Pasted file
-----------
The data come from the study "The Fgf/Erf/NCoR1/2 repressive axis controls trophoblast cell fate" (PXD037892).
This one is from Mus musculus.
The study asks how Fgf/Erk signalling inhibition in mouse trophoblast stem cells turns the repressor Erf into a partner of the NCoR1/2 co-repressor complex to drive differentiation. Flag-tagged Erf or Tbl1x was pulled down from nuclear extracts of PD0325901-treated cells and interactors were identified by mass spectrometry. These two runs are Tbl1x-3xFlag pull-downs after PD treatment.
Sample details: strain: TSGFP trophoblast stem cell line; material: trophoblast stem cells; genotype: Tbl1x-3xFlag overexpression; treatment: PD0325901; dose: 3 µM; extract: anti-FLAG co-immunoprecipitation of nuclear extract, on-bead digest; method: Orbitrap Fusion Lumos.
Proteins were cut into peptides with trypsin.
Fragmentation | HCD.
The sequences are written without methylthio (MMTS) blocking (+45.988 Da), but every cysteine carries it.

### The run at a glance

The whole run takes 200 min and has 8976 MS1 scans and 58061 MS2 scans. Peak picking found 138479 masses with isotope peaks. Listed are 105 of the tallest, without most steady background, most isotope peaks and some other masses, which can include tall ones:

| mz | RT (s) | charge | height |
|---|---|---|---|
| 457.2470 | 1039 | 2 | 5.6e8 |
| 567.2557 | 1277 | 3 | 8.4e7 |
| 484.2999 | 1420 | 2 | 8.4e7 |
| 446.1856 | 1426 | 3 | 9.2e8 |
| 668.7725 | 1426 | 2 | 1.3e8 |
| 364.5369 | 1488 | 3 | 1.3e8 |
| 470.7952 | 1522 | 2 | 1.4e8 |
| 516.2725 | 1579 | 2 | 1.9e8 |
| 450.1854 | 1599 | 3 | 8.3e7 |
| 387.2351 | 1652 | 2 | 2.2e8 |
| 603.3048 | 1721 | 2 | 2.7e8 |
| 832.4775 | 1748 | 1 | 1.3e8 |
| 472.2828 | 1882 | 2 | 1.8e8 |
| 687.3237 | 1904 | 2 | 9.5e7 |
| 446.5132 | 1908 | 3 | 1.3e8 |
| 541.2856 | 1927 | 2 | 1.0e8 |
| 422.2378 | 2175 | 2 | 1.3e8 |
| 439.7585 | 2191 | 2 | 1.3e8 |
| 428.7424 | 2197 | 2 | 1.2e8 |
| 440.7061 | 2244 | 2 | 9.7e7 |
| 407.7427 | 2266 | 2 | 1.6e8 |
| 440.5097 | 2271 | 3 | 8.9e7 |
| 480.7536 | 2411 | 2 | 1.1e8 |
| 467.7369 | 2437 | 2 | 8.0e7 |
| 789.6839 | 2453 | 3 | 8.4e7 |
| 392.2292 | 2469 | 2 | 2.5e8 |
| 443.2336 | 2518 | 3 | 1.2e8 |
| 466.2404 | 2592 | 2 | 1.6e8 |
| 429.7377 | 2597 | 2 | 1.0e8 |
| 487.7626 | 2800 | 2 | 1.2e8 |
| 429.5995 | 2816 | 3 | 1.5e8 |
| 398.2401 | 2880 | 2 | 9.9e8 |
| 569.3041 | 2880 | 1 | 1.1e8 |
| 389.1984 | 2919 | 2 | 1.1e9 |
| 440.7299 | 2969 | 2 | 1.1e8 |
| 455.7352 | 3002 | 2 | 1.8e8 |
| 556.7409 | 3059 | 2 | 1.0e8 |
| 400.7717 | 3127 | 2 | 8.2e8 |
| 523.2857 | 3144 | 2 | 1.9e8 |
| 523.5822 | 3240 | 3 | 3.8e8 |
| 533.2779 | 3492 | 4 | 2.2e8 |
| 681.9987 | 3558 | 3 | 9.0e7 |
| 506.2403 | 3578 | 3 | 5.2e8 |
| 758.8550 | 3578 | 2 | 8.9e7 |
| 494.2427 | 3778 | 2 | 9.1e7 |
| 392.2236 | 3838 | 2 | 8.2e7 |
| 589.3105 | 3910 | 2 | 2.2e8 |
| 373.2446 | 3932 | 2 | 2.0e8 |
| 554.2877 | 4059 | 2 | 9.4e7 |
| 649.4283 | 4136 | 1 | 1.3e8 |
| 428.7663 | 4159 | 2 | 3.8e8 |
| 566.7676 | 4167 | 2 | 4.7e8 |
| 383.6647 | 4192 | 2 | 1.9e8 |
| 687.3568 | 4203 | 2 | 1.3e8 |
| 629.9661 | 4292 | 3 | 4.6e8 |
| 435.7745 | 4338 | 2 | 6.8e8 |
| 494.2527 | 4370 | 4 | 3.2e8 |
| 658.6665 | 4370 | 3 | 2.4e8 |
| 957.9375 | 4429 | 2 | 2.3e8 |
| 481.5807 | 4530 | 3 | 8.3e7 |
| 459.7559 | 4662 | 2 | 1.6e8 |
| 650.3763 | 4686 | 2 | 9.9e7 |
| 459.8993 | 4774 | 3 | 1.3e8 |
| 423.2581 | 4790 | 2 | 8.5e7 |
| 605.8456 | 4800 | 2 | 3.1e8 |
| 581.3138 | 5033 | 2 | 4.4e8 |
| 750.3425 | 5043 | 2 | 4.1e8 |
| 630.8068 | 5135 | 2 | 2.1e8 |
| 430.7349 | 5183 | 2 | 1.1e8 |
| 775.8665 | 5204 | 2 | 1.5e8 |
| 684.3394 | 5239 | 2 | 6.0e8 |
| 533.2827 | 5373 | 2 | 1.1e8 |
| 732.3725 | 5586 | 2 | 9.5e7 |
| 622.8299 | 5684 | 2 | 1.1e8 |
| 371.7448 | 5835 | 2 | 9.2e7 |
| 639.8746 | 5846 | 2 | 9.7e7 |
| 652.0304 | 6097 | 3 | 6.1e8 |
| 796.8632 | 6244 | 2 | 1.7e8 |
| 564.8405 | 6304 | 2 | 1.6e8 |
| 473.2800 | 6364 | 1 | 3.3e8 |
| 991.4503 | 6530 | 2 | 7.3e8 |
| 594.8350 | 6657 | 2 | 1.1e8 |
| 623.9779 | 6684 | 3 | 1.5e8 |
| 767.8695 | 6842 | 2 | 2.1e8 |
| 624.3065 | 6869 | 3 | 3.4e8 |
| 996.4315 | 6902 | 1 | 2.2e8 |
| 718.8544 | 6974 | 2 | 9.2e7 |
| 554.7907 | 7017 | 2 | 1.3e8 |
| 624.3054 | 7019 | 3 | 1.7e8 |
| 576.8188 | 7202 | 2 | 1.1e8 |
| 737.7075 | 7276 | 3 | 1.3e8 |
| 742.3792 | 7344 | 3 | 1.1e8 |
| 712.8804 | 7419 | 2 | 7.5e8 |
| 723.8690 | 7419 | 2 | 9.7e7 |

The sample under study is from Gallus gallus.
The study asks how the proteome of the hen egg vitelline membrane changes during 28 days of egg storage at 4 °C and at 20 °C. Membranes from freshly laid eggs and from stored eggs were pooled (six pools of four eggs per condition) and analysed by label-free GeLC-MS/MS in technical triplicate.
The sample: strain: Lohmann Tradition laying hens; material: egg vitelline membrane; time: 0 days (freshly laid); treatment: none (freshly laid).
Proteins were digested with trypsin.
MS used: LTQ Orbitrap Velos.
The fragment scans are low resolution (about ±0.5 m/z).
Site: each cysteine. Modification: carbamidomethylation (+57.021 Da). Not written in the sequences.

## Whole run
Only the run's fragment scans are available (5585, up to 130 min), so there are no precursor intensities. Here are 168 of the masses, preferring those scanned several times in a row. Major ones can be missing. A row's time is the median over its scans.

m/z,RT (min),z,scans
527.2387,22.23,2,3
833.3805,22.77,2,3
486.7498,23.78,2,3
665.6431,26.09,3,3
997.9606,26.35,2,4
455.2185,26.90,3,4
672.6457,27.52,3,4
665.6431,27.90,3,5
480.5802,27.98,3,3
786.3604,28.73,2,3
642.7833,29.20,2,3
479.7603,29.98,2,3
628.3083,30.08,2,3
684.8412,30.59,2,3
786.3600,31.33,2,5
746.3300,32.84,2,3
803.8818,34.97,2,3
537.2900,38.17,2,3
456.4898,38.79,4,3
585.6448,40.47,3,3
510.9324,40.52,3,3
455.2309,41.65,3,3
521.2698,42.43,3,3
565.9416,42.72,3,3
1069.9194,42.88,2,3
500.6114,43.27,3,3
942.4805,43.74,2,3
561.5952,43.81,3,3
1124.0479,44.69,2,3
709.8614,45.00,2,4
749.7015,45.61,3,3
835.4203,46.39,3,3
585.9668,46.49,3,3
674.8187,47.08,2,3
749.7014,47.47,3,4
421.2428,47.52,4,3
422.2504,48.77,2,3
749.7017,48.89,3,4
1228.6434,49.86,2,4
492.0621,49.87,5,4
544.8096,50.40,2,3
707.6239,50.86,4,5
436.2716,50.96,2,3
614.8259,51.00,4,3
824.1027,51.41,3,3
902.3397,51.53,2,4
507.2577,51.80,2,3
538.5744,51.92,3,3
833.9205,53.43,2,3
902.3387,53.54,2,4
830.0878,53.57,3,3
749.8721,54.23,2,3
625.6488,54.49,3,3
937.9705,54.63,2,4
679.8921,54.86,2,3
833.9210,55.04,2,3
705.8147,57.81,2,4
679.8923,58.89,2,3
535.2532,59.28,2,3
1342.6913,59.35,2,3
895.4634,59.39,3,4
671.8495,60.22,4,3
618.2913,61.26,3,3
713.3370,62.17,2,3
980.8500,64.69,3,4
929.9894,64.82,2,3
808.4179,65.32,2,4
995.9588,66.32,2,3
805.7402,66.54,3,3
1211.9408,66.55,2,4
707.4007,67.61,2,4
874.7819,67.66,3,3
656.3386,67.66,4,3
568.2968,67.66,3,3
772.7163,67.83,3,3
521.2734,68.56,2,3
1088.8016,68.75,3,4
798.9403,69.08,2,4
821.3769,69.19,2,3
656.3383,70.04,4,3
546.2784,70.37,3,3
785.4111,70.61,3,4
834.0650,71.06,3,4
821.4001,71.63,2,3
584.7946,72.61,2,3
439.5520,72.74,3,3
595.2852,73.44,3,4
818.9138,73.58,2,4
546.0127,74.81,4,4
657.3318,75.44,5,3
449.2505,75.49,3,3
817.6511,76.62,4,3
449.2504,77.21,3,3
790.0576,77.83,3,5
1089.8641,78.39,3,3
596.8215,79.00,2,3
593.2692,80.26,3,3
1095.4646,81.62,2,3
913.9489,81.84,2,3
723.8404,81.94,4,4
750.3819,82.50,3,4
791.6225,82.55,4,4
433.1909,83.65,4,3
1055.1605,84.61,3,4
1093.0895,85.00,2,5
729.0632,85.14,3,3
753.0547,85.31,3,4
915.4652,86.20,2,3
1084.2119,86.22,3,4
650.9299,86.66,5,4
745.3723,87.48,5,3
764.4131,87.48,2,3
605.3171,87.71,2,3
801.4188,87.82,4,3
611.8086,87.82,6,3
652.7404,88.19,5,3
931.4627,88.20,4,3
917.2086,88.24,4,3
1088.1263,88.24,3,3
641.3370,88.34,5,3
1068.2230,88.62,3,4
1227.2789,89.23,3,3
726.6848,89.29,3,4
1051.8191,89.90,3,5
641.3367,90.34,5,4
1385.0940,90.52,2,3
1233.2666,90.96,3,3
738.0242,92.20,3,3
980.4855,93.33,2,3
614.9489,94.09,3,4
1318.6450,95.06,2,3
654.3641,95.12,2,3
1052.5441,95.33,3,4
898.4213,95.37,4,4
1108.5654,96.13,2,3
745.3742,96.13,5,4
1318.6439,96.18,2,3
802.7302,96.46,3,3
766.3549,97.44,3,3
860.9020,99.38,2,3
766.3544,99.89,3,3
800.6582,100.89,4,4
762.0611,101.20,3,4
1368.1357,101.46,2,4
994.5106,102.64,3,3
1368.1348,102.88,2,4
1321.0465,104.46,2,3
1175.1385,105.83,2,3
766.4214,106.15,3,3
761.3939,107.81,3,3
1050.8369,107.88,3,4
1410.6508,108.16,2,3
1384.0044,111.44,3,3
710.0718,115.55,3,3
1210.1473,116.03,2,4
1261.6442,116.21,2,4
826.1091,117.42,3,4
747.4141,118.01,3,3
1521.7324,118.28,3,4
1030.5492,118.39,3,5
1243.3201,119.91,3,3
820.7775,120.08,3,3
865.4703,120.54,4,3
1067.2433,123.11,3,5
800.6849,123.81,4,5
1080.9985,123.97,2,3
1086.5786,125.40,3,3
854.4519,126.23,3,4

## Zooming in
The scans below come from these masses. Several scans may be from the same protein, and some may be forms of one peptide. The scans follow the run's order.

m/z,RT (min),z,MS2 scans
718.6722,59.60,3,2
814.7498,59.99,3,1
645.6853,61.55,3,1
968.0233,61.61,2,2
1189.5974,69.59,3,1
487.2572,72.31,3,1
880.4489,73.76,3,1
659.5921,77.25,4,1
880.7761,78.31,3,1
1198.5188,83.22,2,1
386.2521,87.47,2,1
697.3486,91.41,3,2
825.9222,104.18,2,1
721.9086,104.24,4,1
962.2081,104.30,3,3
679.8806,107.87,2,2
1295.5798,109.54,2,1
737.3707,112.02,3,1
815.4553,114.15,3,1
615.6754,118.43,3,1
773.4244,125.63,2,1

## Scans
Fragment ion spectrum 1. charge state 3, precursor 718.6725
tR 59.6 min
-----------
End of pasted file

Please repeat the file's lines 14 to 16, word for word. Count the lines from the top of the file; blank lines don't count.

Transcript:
| 484.2999 | 1420 | 2 | 8.4e7 |
| 446.1856 | 1426 | 3 | 9.2e8 |
| 668.7725 | 1426 | 2 | 1.3e8 |